Overview of Disability
Disability Back Pay
Requirements for Disability
Applications for disability
Tips and Advice for Disability Claims
How long does Disability take?
Winning Disability Benefits
Common Mistakes after a Denial
Mental Disability Benefits
Denials for Disability
Appeals for denied claims
Disability Benefits from SSA
Child Disability Benefits
Qualifications and How to Qualify
Working and Disability
Disability Awards and Notices
Disability Lawyers, Hiring Attorneys
Social Security List of Impairments
What Social Security considers disabling
Medical Evidence and Disability
Filing for Disability Benefits
Eligibility for Disability Benefits
SSD SSI Definitions
SSDRC authored by Tim Moore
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Why anyone can afford to be represented on a disability claim
It occurred to me at one point (and it has reoccurred to me many times since then) that, in the U.S., one's ability to seek and derive justice, and one's treatment in the justice system itself, may be mediated by one's finance's, i.e. ability to pay upfront. Getting assistance on a traffic case is one example of this phenomenon. If you have the cash (and depending on the infraction and the state of your driving record, you may need considerably more cash), you can get an attorney and possibly walk away with a mild slap on the wrist. If you don't have the cash...hello points.
Fortunately, the social security disability and ssi disability system doesn't work this way. Representatives who handle disability claims (attorneys and non attorney representatives alike) are paid a fee that is equal to one-quarter of a claimant's backpay. And the total fee has a cap (the cap is $6000). Translation: what you pay to a disability lawyer or non attorney rep:
1. has nothing to do with your ongoing monthly benefits if you get approved.
2. only comes out of whatever backpay that the social security administration owes you, assuming you get approved.
3. can never exceed a defined maximum regardless of how much backpay that SSA owes you.
and most importantly----
4. is only paid if and when a case is won.
Number 4 on this list is the reason why anyone can be represented on a social security disability or SSI disability claim. A claimant does not have to fork over a huge amount of cash to find help and assistance on a disability claim.
Why do I bring this up? Because, unfortunately, some individuals will actually put off trying to find representation based solely on the assumption that they can't afford to hire a representative. And the truth is 180 degrees removed from this assumption. ANYONE can afford to hire someone for their SSD (social security disability) or SSI disability claim.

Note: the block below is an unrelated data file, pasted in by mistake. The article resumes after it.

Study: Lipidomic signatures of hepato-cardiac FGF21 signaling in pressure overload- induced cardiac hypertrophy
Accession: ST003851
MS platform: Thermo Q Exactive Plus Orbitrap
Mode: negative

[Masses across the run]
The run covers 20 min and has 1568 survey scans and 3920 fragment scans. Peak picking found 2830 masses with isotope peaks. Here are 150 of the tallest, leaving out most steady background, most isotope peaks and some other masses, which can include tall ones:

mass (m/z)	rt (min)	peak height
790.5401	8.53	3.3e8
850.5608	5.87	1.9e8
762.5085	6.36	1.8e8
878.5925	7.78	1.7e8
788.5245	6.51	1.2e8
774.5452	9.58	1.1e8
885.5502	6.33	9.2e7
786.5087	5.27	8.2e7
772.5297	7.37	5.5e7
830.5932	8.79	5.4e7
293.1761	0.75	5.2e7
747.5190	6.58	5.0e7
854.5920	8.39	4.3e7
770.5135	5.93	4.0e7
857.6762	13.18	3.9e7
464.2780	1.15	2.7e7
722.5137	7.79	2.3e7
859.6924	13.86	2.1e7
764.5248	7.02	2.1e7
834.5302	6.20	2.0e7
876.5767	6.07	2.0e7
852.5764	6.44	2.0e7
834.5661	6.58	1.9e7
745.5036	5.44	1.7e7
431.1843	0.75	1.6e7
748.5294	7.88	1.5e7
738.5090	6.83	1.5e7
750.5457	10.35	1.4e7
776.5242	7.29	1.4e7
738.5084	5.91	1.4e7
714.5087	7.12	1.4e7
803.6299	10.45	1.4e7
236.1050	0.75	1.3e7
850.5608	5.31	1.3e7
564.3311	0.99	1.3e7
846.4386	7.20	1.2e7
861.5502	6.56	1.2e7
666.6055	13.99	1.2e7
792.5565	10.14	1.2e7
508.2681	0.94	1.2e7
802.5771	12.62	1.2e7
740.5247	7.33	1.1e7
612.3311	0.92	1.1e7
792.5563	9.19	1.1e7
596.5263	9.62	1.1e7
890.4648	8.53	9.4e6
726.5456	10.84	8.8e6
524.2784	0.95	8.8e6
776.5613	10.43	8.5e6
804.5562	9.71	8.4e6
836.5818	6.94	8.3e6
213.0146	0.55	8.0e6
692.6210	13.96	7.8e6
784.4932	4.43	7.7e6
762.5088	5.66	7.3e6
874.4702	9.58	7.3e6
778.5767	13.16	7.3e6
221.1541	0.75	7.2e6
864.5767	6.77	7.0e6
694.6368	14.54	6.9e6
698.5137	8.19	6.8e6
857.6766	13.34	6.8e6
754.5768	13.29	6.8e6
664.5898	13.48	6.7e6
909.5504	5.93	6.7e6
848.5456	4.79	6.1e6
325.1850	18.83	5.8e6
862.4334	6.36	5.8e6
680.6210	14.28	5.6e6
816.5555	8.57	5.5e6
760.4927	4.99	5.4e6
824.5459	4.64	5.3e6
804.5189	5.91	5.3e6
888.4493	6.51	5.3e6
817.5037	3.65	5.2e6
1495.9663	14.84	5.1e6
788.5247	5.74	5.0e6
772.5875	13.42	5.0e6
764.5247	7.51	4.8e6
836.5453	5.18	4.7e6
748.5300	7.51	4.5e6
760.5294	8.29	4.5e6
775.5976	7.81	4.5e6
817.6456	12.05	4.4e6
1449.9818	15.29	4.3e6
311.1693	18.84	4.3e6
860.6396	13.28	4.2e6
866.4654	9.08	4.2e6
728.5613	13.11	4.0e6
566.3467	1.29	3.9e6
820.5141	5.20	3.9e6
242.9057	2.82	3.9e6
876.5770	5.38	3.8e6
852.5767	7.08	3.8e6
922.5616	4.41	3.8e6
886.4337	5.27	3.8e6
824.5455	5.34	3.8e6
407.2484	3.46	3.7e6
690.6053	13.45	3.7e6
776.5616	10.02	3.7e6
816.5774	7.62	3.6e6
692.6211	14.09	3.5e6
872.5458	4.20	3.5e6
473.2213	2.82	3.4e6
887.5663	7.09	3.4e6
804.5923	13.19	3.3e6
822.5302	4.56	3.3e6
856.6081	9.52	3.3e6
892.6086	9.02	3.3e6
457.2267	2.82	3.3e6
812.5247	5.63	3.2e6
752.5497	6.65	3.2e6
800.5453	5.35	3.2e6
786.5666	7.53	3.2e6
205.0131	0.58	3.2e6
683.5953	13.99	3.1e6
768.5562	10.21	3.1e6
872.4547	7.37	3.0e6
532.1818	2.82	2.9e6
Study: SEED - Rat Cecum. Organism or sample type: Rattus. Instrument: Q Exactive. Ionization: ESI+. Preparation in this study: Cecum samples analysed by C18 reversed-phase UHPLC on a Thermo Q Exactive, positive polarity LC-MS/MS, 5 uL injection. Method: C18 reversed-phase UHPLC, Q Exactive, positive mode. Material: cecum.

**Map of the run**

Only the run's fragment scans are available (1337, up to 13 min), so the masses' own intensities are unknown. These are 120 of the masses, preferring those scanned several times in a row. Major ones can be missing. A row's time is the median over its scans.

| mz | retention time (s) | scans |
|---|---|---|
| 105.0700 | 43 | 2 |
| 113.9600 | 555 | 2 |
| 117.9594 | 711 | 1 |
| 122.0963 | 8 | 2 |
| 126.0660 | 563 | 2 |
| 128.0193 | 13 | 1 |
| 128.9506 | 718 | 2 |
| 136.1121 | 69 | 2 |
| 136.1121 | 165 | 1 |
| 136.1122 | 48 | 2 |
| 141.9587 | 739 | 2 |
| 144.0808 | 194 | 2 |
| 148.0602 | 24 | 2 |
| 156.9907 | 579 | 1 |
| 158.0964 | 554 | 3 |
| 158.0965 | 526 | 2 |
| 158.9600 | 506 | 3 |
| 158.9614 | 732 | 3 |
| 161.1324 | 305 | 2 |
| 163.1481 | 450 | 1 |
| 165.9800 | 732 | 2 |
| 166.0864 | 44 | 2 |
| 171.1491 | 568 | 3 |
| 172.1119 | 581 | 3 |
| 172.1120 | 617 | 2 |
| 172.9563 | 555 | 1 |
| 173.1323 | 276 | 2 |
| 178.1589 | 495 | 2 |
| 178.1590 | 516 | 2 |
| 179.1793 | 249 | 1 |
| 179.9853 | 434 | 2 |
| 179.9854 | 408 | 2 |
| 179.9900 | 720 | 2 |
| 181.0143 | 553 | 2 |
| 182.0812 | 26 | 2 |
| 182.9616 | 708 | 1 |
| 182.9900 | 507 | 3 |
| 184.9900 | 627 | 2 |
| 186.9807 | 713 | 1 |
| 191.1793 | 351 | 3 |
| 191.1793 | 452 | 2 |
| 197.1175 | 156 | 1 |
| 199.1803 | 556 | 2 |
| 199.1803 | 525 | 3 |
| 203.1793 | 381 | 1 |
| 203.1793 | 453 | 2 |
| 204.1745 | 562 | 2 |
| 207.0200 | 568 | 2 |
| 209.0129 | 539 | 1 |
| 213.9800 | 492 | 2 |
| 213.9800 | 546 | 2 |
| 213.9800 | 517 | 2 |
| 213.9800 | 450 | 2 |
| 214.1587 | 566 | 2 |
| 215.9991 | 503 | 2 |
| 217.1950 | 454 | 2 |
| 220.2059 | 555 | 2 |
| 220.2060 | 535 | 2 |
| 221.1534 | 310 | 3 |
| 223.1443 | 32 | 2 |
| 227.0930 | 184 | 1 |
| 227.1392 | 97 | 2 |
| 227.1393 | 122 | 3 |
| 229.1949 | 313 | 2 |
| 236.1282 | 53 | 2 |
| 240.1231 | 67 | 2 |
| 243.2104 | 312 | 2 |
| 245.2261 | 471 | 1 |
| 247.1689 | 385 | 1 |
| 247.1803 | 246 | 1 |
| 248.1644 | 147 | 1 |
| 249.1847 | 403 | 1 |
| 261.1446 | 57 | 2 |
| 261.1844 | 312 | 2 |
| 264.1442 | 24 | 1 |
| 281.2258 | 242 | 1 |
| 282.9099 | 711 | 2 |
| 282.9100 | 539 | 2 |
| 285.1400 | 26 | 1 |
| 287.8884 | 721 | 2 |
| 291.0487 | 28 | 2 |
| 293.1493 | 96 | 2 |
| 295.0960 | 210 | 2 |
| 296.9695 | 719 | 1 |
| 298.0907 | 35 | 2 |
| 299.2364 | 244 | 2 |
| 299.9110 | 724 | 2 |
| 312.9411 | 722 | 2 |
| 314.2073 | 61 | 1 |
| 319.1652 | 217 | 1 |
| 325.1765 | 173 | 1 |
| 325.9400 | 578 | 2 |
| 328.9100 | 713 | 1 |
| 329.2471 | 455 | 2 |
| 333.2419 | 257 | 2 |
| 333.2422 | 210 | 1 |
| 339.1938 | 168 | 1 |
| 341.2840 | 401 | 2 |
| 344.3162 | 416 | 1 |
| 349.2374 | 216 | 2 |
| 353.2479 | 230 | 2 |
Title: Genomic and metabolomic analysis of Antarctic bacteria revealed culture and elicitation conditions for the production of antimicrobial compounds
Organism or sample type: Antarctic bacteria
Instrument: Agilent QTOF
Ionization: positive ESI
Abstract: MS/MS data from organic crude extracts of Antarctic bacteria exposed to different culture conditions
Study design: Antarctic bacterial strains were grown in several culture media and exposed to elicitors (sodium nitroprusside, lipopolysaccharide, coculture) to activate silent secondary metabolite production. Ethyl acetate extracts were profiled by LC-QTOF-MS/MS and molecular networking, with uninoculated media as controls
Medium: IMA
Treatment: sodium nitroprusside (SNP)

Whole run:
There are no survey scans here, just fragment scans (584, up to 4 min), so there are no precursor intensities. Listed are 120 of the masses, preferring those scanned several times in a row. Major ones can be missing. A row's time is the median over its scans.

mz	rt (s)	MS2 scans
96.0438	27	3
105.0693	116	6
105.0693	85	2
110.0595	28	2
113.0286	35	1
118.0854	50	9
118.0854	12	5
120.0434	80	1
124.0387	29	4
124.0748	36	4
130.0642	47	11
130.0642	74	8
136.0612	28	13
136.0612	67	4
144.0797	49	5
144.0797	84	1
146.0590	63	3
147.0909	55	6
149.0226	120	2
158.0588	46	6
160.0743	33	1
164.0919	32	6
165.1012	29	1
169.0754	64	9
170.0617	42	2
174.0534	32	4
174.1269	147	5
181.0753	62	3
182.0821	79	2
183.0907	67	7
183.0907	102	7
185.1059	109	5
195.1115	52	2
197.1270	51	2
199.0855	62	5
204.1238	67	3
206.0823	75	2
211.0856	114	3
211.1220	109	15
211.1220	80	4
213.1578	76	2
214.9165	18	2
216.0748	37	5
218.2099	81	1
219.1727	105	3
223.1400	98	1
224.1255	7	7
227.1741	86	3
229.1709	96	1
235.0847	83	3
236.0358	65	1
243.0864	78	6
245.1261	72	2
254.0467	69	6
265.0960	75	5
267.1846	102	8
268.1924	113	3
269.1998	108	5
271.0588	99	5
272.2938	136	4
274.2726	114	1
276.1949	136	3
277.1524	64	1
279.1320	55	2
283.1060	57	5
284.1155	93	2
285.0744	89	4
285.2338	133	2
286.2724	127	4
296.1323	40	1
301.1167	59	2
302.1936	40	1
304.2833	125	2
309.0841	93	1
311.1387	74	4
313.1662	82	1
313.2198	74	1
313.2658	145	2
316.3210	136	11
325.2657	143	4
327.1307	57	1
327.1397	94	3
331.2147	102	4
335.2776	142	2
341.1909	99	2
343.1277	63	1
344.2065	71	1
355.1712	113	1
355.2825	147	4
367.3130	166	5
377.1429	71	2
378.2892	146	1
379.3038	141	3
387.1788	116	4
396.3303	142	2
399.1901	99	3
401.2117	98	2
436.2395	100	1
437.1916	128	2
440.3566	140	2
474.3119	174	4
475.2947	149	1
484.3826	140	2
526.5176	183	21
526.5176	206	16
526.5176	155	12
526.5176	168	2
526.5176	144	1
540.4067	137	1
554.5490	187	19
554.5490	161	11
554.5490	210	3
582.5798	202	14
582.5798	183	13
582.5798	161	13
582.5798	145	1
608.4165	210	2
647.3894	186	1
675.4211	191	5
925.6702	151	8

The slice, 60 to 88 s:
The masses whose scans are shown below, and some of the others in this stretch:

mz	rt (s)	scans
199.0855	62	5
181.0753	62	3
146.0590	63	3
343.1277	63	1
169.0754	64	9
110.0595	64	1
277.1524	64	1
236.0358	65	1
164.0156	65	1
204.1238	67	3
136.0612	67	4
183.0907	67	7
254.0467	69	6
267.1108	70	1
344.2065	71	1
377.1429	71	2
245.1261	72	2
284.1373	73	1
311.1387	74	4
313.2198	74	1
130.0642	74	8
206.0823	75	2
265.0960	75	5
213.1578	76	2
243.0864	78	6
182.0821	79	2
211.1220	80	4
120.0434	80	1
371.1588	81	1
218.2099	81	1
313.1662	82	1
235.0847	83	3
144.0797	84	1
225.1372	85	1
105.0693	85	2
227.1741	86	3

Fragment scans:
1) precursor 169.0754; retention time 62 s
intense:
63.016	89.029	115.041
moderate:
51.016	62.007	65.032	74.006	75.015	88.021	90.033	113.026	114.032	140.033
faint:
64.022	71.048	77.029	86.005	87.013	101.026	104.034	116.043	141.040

And thank goodness the system is this way. Because disability claimants already have quite a bit to contend with, generally including an inability at some point to meet their financial obligations (mortgage and utilities), an inability to get proper medical treatment (because of health insurance running out), and an inability to get prescriptions filled (perhaps the most awful aspect of having to wait so long on a claim).
Return to: Social Security Disability Resource Center, or read answers to Questions
Expectations for your disability lawyer
Disability lawyers with high success rates
Can I earn more and get Social Security Disability?
Men most affected by prostate cancer, women by breast cancer
Liver disease includes many different conditions
Food intolerance, leaky gut, and autoimmune disorders
How to file for disability in Illinois
Can you get disability for OCD?
Can you get disability for Chronic fatigue and Fibromyalgia?
Is Chronic Fatigue considered a disability by Social Security?
Disability Determination After Seeing a Psychologist at a Mental Evaluation
If you get Social Security disability benefits do you get Medicare or Medicaid?
How long to get a Social Security decision letter?
How to file for disability in New York
Social Security medical disability determination process
How to file for disability in Arizona
Kidney Disease and Filing for Disability
How long can you receive SSI or Social Security disability benefits?
Information on the following topics can be found here: Social Security Disability Questions and in these subsections:
Frequently asked questions about getting Denied for Disability Benefits | FAQ on Disability Claim Representation | Info about Social Security Disability Approvals and Being Approved | FAQ on Social Security Disability SSI decisions | The SSD SSI Decision Process and what gets taken into consideration | Disability hearings before Judges | Medical exams for disability claims | Applying for Disability in various states | Selecting and hiring Disability Lawyers | Applying for Disability in North Carolina | Recent articles and answers to questions about SSD and SSI
These pages provide answers to basic questions about pursuing disability benefits
How and why to check Social Security Disability Status
Social Security Disability back pay
Non medical requirements for disability
Qualifying for disability, SSD SSI
When does social security consider you eligible for disability benefits?
Who qualifies for SSI?
Forms to complete when filing, applying for disability
How long does SSDI and SSI disability take to get?
Filing for disability with Depression
Can You Get Approved For SSI or SSD Benefits with a Mental Condition
How long for a disability judge to make a decision?
While you are in your disability interview
The SSD and SSI definition of disability
Filing for disability with carpal tunnel syndrome
Social Security Disability SSI and Fibromyalgia
Can you work if you get a disability check?
Disability application denied
File for disability, the application
How to get disability benefits
Conditions that get approved for disability
How to Appeal a disability claim denial from Social Security